Sunday, April 20, 2014

Mini Grand Slam Prep Part II....

Let's do this (pic confirms it, I am "lil" d)! Photo c/o Glen Tachiyama

You know those special runs you have where everything feels effortless, feet are light and agile, legs are fresh and fast, stomach is was one of those days, lucky me!
We had a crazy nice day for the Peterson Ridge Rumble 40 mi, blue skies, 32 degrees, sourrounded by local running peeps and a sane start time of 8AM as compared to the 4AM start of the Gorge 100k.   Add this to sleeping in my own bed pre race night and BAM! The combo to a great race!
Blue bird skies! Photo c/o Paul Nelson
We took off and although I was towards the front of the pack, I managed to not see a post in the center of the trail until it was unveiled by the runner in front of me and WHAM, within 400 yards of the start I performed a nice endo/ yard sale!  Runners from the front and back were kind enough to stop and help pick up the pieces including Ken, who was a bit concerned but all was good and we were off again.  I fell into pace with Darla and after some introductions Kristina from MT.  We were holding a pretty good pace 7:30ish.  I was feeling good, the sun was out and the trail was flat.  While I thought perhaps I was going a bit fast I was feeling good and  fI (we) continued on. 
Amazing trail, great company! Photo c/o Paul Nelson
We cruised through the first aid at 7 mi, Dar and I pulled away from Kristina and continued on with a few of the boys, Ken included.  I was happy to have the company as by mile 10 I had already tried to go the wrong direction twice and was called back by the kind hearted runners behind me.

Love running with Dar! Photo c/o Glen Tachiyama
By mile 14 and with a small out and back I was in the thick of it with the runners.  Mixed in with the early start runners and within a few miles runners from the 20 miler and then from almost out of no where the speedy front runners who apparently had gone off course....all inspired me to run faster.   By mile 20, I was on my own.  I made the long climb up to mi 28 aid station, greeted by Rod Bien and Chris Askew (Fellow Bendites) and swapped my hydration pack with a handheld and a flask.  Today, unlike at the Gorge, I stuck with my Honey Stinger chews, eatting a couple every 20 min or so, and drinking Coca Cola at the AS.  Solid combination, no lows and no stomach issues.  The flask I picked up was a mixture of salt, coconut water, Carbo Pro powder and chocolate GU, easy for sipping.... sounds yummy right? :) I did put it in the freezer the night before and it was still chilled and kinda tasty! With 12 miles to go no problem, I had been running steady and feeling good.  Sure my legs were starting to feel tired but nothing unexpected, I had been running hard and they should be tired. 
Feeling the trail....and loving it! Photo c/o Glen Tachiyama
Running on my own at this point I was paying extra attention at any crossing to support my staying on course so when I caught a glimpse of something, and wanting to be sure it was not a ribbon, I looked back, ( bad call) catching my toe on a rock, WHAM on the ground I found my self...fall #2! Crazy, I don't usually fall (I was 0/2 at SOB 50mi and Gorge 100k).  I dusted myself off, spit dirt out of my mouth and with a shake of the head was off.  While in solitude I was enjoying the beauty of the day, the views were amazing, skies were pristine, I was feeling good the lead :)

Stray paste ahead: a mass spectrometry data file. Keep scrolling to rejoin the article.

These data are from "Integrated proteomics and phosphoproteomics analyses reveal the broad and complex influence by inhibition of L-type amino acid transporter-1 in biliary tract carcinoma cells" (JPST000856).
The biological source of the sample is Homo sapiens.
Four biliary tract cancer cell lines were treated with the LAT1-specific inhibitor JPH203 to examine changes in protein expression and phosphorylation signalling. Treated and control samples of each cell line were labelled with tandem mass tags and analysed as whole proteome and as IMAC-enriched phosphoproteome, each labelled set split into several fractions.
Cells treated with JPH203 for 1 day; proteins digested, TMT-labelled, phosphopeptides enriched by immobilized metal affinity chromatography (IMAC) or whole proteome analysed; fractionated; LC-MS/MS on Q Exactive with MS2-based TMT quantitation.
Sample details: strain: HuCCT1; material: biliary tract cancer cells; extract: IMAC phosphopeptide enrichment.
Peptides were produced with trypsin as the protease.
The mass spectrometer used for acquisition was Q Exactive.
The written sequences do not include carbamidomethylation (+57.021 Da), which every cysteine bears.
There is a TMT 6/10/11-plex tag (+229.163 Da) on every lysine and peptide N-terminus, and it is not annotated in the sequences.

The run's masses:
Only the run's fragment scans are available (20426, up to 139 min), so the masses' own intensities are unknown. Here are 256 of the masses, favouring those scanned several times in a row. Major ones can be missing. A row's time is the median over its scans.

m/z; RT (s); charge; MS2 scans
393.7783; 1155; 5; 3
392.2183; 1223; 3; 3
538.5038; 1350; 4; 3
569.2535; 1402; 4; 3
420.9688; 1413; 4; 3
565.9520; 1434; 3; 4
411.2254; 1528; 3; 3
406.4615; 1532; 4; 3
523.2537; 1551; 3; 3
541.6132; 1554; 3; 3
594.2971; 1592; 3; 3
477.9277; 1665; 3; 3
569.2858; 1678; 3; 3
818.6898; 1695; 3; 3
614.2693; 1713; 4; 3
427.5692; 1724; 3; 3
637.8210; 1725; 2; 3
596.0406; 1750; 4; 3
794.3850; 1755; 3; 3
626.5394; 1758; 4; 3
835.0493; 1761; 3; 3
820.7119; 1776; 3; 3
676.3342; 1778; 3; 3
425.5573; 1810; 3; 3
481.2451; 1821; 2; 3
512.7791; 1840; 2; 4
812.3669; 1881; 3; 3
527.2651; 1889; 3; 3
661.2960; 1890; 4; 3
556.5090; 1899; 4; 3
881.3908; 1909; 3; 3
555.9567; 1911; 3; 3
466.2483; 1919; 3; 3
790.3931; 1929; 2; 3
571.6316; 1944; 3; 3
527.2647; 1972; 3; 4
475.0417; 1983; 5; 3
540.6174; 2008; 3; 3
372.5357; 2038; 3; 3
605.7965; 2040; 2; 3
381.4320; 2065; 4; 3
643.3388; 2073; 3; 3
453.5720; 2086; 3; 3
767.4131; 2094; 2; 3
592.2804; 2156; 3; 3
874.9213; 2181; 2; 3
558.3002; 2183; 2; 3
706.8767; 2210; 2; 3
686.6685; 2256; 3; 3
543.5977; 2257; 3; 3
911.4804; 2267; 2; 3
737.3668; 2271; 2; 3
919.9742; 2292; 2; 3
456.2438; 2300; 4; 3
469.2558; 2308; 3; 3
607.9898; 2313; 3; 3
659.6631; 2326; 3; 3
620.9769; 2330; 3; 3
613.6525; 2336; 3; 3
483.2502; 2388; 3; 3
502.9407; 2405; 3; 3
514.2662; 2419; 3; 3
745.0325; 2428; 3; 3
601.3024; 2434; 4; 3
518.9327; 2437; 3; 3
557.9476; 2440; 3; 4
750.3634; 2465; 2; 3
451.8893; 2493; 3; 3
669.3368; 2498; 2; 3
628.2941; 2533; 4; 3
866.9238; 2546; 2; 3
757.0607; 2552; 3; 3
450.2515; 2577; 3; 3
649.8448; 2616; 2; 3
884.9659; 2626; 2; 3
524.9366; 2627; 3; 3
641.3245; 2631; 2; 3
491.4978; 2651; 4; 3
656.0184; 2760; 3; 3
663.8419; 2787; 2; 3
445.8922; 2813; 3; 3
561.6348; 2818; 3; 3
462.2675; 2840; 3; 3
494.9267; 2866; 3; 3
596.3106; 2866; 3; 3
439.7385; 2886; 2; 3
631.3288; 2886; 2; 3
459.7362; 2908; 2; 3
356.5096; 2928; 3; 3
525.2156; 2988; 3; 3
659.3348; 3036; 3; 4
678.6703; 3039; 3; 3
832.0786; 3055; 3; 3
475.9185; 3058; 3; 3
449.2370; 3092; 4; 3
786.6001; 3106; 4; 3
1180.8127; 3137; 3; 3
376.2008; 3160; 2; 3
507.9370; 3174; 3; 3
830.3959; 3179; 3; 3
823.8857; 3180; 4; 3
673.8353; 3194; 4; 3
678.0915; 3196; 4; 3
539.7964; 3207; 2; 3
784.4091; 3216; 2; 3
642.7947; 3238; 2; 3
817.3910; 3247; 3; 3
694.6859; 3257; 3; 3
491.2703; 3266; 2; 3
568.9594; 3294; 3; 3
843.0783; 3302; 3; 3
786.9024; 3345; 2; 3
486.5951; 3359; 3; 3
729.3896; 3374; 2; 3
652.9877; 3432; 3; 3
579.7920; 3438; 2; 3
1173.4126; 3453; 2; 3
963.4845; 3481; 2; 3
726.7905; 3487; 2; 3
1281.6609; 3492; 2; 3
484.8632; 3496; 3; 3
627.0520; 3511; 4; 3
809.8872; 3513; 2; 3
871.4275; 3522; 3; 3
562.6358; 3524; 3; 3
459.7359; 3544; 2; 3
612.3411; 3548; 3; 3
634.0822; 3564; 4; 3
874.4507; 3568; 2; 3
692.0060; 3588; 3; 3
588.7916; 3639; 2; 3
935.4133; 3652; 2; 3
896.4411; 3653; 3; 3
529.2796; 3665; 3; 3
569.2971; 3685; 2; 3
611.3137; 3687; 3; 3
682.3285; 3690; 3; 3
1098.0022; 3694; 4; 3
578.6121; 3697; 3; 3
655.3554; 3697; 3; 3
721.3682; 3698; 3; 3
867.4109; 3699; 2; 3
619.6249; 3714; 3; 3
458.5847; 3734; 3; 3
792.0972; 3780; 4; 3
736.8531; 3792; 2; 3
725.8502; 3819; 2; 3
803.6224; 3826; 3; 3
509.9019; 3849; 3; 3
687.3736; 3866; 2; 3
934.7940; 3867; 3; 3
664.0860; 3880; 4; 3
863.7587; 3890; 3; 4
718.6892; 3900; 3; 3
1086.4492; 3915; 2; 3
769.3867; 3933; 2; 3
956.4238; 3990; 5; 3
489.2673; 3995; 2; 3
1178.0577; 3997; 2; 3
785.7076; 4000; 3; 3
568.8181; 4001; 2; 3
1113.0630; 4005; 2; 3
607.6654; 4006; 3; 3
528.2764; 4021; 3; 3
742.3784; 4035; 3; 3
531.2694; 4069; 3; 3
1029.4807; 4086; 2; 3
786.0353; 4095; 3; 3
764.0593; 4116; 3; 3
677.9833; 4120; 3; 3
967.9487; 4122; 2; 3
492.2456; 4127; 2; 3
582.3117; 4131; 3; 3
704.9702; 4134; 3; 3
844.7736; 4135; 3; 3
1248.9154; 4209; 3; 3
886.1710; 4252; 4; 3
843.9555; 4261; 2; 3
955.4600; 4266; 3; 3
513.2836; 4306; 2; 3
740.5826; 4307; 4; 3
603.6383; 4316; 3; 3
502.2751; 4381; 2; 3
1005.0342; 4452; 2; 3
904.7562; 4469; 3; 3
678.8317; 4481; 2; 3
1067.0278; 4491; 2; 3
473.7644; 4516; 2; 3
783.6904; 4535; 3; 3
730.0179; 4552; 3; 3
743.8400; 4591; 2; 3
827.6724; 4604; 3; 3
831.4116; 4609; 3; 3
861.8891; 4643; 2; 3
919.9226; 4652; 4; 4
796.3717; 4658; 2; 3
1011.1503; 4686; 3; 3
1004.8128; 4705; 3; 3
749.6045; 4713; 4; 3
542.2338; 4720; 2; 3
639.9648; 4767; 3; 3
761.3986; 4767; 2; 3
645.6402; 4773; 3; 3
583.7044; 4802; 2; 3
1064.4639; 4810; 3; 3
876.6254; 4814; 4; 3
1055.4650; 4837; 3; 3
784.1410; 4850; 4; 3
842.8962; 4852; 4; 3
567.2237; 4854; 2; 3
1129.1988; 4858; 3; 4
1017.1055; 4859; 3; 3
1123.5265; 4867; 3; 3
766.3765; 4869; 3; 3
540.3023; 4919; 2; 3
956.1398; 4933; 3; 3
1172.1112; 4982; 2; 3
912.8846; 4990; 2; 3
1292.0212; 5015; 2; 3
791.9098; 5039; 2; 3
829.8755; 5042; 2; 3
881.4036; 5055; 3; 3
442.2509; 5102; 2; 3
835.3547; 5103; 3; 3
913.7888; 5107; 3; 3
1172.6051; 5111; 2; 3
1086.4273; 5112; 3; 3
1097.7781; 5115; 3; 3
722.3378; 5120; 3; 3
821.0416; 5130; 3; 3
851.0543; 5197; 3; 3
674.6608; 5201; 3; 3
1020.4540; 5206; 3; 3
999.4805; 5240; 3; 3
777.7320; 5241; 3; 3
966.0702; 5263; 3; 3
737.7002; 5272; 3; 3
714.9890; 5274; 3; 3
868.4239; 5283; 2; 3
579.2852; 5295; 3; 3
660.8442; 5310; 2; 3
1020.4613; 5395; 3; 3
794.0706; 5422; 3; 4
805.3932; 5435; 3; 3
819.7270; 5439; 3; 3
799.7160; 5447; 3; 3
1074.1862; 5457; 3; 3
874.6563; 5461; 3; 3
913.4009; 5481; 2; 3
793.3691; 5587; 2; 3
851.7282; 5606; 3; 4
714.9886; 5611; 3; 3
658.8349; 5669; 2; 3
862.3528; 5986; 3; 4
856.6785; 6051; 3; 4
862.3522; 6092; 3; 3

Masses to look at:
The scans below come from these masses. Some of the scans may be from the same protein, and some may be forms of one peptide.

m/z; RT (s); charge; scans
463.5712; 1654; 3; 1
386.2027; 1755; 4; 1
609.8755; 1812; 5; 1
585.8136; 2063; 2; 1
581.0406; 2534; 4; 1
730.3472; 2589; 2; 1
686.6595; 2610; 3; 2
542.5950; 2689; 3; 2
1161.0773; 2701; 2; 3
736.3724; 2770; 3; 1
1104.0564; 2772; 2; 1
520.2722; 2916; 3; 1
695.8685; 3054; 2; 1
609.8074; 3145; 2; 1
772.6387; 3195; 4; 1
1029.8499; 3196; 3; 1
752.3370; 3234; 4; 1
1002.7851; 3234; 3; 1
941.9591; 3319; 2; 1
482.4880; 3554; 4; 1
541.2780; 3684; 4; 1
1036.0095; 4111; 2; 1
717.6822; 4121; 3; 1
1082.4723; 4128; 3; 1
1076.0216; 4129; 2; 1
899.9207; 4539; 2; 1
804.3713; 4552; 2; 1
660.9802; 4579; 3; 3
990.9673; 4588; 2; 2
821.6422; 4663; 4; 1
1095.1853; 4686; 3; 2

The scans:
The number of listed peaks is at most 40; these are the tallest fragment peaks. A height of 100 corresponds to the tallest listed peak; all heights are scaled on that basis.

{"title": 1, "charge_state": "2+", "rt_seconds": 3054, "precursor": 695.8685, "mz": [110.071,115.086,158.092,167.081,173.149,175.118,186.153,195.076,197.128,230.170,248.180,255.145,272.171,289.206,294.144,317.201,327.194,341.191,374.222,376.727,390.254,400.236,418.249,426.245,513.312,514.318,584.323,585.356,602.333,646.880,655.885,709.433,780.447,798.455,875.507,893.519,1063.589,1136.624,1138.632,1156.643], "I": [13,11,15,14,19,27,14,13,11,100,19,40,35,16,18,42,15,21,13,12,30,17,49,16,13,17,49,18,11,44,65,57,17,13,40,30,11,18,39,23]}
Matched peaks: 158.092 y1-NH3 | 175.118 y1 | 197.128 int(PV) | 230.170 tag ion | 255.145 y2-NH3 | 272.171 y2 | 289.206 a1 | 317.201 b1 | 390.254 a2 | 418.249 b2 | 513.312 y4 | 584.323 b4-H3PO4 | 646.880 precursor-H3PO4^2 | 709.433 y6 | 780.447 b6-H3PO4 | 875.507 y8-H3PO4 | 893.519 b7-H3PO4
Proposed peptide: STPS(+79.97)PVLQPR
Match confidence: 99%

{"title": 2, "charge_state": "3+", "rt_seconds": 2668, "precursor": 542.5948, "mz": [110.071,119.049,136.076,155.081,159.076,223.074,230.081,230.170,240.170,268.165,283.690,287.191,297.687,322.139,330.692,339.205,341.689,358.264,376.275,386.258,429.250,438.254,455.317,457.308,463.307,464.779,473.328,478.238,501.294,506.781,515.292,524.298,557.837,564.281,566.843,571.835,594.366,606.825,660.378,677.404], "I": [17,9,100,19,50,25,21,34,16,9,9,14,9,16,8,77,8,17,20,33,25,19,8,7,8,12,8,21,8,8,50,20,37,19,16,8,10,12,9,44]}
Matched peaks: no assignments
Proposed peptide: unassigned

Just past the point of the pic above....yup fall #3....what the hell! This time I was not quite unscathed, as it was superman style and downhill both shoulder sockets felt impacted and my quads raked across some more spit....maybe 6 miles to go at this point...time to get er done and that I did.  11th overall and 1st female! A most excellent day out on the trails, how lucky am I!

Flying across the finish line :) Photo c/o Animal Athletics
 What a beaut of a day, thank you Sean Meissner for a great race and to the volunteers!  As well as all the runners out there supporting this event for the Sister's High School Cross Country team!
So I will be thinking about this come Slam time (admittedly this was a very SMALL test)....What did I do right during my recovery?
  • 3 days rest post Gorge 100k
  • 2 of the 3 days spent at Recharge; recovery boots, ice/hot rotational soak
  • Easy running with 1 strong 12 mile tempo run on the weekend in between races.
  • And of course hydration, nutrition and rest.
What was dialed for the race:
What I would do the course!

Next up WS 100 the 1st of the Grand Slam races.....
Join me on my journey....See you in June!

Thursday, April 10, 2014

Mini Slam; Grand Slam Prep....

Let the good times roll! Photo c/o Paul Nelson
Having NO idea of what might be in store for me this summer with attempting the Grand Slam, I had an opportunity to do my own mini slam as a trial run.  This mini slam would give me an idea on how my body/mind might handle the short turnaround between races.  Gorge Waterfalls 100k, March 30th followed by Peterson Ridge Rumble 40 mi 2 weeks later on April 6th!  The Gorge had about 12,000 feet vert of super technical running while the Rumble has about 5,000 ft of vert and a fairly fast course.
Ken decided to join me on my adventure and signed up for both races.  We stayed at McMenamins Edgefield (awesome place to stay if you have not tried it out!) in Troutdale about 13 miles from the race start.  Finishing off  the race party was Ken's sister and brother in law, Carrie and Roy, who joined us for the weekend to do a little 100k crewing. While Edgefield provides a wide range of fun activities to partake during your stay, with a 4AM race start, Ken and I were in bed by 9:30PM.  Nope no movie, no soaking tub, and definitely no sampling at the whiskey bar, or the martini bar....just one beer from the tap house before bed!  Our hopes (rather stupid I admit, McMenamins is a place to party....not sleep) of a good nights sleep were dashed with the sounds of all the jovial patrons until around midnight when we finally drifted off.  Alarms sounded at 2:15 and while some guests were just making their way to their rooms, Ken was making his way to the lobby for our much needed coffee, in attempts to jump start our brains.